James Carpenter and Ellen McLaughlin in ACT's production of Edward Albee's Seascape, January 30th 2019 at the Geary Theatre, San Francisco.
Or so Nancy would have it, in the American Conservatory Theatre’s exceptional production of Edward Albee’s 1975 Pulitzer Prize winning Seascape, running now through February 17th at the company’s Geary Theatre in downtown San Francisco. The highlight of ACT’s 2018/19 season so far, Seascape defies easy categorization. Funny, yes, but not a comedy; absurd, but not absurdist; and at times an intense dissection of a marriage, à la Albee’s Whose Afraid of Virginia Woolf, but ultimately not a Strindbergian battle of the sexes, Seascape forms a unique, challenging, enjoyably weird work, one of keen intellect and razor-sharp observations on relationships.
In director and long-time Albee collaborator Pam McKinnon’s vision, Nancy and Charley, married retirees, spend the play talking, arguing, lounging, pacing, going up and down and gazing from the towering sand slope, tufted with seagrass and a weathered fence at the top, a trail zigging, then zagging, then zigging again to a view of the breakers at the top. The set design by David Zinn is both functional and stunning. Stressing meta-theatricality, McKinnon, rather than encasing the set with a blue-sky scrim, chooses to leave open the stage behind the set, lighting rig, walls and all, including graffiti. Stunning, with the accent on basic elements—sea and especially the earth—the set initially is reminiscent of Beckett’s Happy Days, as Nancy, marooned in front of the dune dominates the initial dialogue, with her partner minimally participating. But soon enough, after initial truculence which he never totally abandons, Charley enters the fray as the two bicker about the future: she wants to bounce around from beach to beach, be it Florida, California, Rio or Hawaii while Charley wants to do … nothing. She’s all for action; he’s embracing inertia. They interrogate each other, dredging up the past with humor and acrimony, and things teeter in the balance until, at the end of Act One, they are visited by two human-sized sea lizards.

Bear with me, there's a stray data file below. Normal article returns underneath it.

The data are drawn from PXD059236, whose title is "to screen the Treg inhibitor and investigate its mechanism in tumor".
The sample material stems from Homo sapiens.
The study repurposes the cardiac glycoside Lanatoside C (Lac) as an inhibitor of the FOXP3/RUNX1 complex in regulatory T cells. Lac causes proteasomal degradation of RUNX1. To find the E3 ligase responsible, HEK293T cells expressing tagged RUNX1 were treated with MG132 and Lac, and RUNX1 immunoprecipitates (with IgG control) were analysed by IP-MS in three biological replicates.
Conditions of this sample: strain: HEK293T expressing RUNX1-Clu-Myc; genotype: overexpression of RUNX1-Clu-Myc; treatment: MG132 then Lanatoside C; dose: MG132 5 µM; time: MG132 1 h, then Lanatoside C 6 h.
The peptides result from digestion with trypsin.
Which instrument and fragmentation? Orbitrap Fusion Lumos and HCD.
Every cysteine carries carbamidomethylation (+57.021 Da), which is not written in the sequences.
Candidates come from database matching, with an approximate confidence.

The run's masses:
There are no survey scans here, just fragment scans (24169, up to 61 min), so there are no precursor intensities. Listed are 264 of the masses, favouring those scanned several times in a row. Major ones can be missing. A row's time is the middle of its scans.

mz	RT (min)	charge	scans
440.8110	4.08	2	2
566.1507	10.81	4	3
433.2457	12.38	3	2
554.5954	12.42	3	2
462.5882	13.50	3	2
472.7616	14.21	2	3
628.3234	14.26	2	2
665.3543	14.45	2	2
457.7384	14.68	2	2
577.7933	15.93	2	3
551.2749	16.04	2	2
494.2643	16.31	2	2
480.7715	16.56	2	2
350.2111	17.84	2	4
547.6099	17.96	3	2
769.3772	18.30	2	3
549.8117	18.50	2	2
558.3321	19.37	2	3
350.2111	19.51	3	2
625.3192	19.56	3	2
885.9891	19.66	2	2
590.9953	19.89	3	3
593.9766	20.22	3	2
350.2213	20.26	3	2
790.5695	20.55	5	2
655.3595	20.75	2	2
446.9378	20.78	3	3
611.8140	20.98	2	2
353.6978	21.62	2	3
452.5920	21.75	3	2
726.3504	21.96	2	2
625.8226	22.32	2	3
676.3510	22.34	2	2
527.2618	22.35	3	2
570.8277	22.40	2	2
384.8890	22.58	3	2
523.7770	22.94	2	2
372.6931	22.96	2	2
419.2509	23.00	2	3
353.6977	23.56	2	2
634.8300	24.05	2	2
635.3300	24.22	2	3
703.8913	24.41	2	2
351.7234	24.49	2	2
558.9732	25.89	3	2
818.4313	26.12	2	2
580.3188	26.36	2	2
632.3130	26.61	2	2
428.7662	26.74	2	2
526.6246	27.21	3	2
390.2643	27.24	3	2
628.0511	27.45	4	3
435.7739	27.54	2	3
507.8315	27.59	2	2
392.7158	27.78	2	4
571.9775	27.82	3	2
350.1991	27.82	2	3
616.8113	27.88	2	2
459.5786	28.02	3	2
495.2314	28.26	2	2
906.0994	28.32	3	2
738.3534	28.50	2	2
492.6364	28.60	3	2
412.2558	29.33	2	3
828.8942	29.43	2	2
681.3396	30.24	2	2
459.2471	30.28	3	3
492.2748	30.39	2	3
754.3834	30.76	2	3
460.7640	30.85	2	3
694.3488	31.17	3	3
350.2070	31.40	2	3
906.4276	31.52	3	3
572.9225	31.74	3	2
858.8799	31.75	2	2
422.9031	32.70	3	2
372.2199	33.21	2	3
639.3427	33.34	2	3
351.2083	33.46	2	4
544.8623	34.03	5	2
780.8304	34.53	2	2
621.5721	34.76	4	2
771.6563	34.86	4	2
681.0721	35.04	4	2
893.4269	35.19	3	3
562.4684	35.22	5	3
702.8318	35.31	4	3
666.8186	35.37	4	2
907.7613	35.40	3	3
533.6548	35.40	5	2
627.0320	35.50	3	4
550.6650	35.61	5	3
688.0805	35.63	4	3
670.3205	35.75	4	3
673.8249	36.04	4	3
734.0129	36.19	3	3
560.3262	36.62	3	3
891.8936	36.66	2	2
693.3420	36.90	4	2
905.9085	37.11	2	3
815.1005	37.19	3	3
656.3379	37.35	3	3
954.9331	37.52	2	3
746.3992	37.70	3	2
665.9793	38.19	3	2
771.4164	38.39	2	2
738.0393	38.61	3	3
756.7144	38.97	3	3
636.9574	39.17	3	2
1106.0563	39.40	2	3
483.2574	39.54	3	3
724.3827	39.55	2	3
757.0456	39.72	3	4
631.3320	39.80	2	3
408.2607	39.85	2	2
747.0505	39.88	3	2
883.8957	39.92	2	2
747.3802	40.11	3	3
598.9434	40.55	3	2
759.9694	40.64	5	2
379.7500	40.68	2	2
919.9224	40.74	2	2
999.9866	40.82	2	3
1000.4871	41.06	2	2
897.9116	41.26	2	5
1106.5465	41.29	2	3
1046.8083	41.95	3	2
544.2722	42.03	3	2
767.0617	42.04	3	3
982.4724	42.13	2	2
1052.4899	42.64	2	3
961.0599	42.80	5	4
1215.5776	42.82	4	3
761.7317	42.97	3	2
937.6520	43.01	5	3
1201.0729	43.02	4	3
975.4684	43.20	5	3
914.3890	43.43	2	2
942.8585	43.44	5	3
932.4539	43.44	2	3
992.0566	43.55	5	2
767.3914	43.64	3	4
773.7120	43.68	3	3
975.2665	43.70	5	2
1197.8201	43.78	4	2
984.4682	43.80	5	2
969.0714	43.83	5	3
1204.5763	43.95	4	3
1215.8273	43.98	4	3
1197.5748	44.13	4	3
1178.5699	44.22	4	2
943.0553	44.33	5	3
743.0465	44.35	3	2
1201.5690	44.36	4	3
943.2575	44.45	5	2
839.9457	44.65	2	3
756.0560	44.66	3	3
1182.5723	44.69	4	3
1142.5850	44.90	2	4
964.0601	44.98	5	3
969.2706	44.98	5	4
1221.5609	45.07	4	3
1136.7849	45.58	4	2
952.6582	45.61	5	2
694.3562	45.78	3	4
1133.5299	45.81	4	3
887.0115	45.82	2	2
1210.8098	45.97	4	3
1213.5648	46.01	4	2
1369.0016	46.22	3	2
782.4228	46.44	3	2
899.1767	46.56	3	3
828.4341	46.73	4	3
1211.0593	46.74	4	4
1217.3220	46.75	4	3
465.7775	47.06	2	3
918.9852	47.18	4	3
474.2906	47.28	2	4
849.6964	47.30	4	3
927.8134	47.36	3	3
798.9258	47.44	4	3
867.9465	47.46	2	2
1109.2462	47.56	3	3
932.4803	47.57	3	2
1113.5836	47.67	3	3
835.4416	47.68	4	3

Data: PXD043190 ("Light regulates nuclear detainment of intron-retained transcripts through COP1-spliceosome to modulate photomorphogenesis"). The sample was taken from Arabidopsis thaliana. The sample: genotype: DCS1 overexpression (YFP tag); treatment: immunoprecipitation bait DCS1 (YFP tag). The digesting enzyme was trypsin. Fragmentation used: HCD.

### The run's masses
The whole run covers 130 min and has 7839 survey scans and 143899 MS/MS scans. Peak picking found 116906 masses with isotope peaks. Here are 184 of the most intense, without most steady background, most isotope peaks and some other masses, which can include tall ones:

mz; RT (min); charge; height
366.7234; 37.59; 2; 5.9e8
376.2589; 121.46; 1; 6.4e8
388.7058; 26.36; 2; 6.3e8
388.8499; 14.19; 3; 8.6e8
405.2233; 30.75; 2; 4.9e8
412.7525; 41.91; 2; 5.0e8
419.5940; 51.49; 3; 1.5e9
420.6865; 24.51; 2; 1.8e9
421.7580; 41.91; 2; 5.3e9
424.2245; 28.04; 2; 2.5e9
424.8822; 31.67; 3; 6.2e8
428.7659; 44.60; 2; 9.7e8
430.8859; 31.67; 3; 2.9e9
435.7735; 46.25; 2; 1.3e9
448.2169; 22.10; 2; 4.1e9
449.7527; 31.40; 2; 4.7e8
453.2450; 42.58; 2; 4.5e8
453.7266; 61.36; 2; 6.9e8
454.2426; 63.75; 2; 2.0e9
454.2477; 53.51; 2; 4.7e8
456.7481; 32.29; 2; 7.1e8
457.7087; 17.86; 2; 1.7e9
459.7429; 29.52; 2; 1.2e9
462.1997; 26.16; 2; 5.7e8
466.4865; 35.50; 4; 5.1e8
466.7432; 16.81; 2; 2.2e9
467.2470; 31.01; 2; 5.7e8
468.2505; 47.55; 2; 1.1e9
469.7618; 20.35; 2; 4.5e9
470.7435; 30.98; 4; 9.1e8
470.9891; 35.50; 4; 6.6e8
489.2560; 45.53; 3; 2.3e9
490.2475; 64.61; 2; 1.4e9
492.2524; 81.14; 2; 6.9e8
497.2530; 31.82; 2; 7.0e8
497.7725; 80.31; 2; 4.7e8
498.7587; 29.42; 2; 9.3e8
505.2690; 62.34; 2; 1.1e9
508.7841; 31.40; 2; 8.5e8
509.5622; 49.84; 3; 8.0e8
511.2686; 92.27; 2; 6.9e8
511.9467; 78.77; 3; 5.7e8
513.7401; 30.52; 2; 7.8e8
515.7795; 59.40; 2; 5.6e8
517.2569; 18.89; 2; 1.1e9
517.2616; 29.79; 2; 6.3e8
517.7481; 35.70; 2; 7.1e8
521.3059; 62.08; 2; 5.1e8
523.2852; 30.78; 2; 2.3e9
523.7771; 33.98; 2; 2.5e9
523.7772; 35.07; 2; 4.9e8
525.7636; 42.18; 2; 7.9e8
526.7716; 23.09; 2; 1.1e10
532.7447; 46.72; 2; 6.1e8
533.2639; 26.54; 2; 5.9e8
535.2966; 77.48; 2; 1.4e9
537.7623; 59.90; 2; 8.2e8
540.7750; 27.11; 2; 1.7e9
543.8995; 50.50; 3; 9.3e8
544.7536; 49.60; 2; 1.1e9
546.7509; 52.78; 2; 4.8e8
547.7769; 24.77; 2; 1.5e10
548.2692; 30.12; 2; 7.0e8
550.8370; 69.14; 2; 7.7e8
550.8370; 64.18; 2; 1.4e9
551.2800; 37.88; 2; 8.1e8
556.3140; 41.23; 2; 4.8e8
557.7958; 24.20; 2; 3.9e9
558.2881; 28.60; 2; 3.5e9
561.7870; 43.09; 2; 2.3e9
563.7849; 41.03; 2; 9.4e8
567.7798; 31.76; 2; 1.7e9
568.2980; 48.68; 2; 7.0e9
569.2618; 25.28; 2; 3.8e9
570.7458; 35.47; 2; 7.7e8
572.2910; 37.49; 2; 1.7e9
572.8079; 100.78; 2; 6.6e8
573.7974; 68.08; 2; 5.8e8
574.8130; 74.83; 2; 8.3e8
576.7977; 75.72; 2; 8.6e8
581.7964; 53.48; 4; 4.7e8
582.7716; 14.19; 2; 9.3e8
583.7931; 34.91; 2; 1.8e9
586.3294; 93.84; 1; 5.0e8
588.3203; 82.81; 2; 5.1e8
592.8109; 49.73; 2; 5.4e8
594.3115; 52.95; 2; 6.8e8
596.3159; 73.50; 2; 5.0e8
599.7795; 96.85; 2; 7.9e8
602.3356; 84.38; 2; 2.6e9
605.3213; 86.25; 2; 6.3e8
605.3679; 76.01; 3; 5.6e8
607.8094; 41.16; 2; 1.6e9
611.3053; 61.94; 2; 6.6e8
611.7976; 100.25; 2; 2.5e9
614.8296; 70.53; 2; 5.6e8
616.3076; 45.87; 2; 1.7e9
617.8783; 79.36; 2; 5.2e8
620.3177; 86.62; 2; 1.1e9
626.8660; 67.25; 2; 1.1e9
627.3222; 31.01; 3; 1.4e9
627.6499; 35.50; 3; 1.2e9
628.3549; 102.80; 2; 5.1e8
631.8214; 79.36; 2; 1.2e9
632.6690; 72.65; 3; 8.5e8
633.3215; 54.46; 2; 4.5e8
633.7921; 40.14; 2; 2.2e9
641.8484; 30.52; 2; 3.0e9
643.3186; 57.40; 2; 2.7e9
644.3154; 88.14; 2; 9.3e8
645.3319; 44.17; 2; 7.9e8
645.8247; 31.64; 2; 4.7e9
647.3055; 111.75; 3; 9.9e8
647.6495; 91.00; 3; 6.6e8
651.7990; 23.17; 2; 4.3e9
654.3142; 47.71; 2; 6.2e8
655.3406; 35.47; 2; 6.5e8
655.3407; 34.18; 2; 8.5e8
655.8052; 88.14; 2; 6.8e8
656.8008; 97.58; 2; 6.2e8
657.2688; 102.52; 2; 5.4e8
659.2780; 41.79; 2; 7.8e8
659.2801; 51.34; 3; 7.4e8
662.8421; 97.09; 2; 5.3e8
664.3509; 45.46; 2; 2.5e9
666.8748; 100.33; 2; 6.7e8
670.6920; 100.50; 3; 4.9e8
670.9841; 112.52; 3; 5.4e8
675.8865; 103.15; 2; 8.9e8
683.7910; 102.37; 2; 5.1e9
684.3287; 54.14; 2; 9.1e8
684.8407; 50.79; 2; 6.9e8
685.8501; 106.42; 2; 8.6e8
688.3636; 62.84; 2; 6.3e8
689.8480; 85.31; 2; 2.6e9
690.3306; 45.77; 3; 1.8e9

Yes, sea-lizards, who have taken Darwin by the horns and decided to make the great evolutionary leap forward and make terra firma their new domain. Or have they? Before we can find out, the two couples must negotiate this first encounter of different species, though happily enough Leslie and Sarah, the husband and wife from the depths, speak English, though many basic words and ideas leave them flummoxed, such as hand, seagulls, emotions, airplanes, love and breasts, the last a hilarious digression as both of the denizens of the deep examine Nancy, much to Charlie’s chagrin. Thematically, the play explores the many facets of human relations, and existence, ranging from memory and love, action and inaction, to evolution, progress and, perhaps central to the play, language and communication, and what happens when the latter break down. The cast excels in every aspect, from James Carpenter’s reluctant Charley and Liz Diamond’s middle-class diva Nancy to Seann Gallagher and Sarah Nina Hayon as the sea lizards, the latter especially physically expressive as she, wide-eyed and apprehensive, takes in this squabbling new world. This is a production that cannot be missed, a rare chance to witness a director who knows Albee, and a superb cast (and set) in a play that by embracing the theatrical, shows us life in a profound and, ultimately, hopeful way.
James Carpenter, Sarah Nina Hayon, Seann Gallagher and Ellen McLaughlin (from left to right) in ACT's production of Edward Albee's Seascape, January 30th 2019 at the Geary Theatre, San Francisco.